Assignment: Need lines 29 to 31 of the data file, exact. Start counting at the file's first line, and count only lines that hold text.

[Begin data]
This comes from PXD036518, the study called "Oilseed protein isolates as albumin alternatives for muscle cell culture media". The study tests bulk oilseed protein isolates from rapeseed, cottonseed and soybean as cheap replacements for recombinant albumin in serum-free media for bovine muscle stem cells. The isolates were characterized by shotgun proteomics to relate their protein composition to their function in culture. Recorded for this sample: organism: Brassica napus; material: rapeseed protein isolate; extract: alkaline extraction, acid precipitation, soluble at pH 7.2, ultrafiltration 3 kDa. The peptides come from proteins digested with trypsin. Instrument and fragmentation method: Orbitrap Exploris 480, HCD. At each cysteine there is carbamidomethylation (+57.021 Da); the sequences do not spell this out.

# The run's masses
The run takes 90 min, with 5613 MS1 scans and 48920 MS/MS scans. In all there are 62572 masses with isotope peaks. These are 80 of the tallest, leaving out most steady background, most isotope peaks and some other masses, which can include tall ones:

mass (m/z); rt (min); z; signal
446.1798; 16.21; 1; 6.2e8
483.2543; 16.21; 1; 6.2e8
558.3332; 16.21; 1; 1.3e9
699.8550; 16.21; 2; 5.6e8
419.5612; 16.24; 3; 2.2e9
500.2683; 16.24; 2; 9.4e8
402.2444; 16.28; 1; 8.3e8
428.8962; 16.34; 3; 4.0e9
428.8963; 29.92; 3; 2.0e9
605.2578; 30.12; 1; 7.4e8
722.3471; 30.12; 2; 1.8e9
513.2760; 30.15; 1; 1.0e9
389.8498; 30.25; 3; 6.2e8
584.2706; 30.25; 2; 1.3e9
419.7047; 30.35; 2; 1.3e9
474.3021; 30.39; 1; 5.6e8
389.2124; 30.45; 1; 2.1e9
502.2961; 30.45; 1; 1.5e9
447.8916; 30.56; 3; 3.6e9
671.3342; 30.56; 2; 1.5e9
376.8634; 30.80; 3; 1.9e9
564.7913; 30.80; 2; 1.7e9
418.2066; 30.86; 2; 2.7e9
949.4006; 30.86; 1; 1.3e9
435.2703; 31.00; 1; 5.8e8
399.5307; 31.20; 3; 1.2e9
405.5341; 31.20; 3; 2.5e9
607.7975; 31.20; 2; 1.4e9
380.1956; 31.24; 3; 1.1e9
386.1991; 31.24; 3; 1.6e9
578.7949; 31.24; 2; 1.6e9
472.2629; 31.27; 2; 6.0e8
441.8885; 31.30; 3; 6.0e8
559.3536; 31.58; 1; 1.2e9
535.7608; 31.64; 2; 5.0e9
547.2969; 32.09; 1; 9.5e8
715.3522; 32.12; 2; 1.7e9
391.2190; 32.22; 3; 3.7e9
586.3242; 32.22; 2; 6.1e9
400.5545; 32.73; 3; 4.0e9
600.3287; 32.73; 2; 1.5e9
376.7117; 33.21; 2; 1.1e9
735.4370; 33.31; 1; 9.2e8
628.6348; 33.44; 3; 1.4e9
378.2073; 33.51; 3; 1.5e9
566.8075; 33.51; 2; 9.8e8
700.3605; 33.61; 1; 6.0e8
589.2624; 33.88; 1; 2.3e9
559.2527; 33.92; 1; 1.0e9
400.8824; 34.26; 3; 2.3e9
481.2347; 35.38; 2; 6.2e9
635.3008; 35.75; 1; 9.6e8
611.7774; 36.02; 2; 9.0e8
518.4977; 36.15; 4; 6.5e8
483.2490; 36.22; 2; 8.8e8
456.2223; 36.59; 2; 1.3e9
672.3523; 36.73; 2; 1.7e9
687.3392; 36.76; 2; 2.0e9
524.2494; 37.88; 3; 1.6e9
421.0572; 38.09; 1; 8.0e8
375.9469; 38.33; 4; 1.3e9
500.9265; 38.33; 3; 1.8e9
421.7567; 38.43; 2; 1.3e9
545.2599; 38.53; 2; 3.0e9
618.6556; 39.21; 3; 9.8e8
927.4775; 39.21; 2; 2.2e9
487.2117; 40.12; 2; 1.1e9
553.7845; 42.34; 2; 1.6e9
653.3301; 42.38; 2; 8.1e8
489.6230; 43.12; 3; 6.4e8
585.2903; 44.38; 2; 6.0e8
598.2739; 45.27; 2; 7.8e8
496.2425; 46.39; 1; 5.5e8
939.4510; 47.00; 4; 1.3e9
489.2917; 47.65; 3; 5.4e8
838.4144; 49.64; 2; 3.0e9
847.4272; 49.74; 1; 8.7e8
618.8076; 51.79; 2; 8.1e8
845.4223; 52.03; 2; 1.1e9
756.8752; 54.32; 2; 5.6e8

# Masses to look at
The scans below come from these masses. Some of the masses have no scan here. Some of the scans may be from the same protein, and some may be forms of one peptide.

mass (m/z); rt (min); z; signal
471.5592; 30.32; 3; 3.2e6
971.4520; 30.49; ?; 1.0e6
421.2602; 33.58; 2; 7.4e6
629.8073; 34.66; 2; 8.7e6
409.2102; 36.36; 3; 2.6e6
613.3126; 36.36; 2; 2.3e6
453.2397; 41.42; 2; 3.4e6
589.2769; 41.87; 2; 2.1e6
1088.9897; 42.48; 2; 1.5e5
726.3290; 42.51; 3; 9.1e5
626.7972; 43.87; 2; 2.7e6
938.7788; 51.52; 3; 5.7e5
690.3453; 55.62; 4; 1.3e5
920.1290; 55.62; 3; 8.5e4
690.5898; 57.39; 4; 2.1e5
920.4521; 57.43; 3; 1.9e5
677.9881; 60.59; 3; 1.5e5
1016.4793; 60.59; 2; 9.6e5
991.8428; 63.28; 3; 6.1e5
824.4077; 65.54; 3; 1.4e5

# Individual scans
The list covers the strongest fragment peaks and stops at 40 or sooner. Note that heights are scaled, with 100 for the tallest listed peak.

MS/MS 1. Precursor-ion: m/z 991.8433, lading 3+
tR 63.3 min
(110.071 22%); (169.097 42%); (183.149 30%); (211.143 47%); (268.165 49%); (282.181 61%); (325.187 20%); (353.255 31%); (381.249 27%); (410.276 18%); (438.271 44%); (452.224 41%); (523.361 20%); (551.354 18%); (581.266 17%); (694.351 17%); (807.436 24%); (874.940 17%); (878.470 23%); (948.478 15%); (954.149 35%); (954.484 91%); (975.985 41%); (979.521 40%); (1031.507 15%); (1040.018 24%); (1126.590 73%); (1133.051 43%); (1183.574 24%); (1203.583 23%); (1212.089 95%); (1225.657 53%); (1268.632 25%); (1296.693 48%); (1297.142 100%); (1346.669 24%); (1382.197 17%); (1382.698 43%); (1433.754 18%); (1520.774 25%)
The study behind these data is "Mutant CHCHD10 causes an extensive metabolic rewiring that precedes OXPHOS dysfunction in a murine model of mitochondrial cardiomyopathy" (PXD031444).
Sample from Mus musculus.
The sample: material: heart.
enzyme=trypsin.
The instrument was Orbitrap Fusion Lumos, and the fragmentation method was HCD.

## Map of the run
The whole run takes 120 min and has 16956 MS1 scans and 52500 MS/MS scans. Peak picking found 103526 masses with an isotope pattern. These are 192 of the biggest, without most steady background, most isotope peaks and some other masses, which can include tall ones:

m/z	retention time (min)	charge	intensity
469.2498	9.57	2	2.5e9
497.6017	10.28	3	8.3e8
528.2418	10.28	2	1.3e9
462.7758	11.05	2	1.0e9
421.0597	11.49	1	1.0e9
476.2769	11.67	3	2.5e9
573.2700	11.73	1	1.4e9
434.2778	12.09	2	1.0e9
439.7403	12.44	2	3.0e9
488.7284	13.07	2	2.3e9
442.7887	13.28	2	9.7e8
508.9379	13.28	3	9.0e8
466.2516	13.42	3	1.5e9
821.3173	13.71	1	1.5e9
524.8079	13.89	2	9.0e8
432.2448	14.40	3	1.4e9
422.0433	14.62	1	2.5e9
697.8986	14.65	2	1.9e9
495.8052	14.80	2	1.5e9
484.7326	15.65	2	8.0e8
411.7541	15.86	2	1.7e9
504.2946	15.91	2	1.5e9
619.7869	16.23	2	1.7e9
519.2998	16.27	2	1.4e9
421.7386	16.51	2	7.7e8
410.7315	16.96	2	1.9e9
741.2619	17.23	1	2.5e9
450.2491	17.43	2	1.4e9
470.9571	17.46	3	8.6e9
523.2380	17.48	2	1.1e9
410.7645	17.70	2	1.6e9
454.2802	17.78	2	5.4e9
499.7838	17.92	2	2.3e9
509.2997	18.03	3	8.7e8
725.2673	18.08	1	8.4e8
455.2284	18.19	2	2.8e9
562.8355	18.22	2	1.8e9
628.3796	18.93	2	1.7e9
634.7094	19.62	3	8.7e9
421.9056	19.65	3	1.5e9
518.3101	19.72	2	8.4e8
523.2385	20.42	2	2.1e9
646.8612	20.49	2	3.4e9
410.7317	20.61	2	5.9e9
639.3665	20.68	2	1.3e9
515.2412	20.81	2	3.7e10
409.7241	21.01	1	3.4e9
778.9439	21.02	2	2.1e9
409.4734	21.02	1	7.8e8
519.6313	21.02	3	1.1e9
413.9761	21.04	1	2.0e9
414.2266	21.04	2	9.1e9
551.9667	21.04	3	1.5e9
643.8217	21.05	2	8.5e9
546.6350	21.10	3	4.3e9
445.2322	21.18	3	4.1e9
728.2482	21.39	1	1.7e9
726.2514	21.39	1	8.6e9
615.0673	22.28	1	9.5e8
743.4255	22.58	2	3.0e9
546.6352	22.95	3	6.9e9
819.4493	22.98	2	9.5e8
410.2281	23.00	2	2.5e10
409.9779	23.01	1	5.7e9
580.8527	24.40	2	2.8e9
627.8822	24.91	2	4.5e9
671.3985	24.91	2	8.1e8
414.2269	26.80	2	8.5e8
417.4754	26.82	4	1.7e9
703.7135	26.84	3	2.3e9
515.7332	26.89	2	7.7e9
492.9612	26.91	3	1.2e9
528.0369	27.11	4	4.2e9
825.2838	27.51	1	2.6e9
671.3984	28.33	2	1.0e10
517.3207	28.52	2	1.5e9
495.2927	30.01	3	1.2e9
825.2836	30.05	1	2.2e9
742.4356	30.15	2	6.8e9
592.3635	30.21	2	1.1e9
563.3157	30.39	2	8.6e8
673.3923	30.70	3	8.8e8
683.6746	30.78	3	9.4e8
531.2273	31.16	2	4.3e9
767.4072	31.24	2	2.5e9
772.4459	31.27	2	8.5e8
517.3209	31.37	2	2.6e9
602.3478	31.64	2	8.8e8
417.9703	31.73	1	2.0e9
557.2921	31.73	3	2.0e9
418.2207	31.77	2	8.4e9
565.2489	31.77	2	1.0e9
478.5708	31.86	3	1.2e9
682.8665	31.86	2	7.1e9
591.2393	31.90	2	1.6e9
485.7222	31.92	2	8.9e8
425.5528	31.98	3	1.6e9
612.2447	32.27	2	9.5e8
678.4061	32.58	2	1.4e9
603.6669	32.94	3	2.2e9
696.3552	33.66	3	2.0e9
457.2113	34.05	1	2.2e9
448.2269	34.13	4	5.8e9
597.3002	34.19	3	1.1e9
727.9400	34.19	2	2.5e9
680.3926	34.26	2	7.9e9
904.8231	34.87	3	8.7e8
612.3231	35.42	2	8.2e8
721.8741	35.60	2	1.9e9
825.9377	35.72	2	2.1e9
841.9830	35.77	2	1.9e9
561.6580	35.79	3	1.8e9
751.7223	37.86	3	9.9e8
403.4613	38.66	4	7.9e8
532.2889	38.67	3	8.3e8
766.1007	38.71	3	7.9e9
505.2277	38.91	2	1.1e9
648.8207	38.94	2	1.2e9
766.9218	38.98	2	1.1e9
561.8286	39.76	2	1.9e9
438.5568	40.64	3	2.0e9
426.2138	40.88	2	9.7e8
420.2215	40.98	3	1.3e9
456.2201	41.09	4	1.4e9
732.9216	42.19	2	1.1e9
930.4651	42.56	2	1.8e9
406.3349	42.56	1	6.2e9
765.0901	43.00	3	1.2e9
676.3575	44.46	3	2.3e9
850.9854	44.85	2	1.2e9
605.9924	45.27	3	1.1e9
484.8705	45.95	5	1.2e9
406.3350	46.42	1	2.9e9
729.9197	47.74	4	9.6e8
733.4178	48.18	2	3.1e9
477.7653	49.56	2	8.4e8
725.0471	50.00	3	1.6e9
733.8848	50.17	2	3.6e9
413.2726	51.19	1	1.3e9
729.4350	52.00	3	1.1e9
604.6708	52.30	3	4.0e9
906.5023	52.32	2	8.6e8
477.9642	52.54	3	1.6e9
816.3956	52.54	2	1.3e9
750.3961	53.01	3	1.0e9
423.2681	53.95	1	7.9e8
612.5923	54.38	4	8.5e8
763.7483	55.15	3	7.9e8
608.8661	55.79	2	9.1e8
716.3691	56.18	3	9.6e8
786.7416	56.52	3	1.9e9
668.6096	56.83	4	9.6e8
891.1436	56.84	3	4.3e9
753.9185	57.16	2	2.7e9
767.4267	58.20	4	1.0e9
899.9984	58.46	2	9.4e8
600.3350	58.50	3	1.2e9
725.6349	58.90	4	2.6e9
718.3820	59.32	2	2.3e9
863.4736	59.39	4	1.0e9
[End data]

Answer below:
435.2703; 31.00; 1; 5.8e8
399.5307; 31.20; 3; 1.2e9
405.5341; 31.20; 3; 2.5e9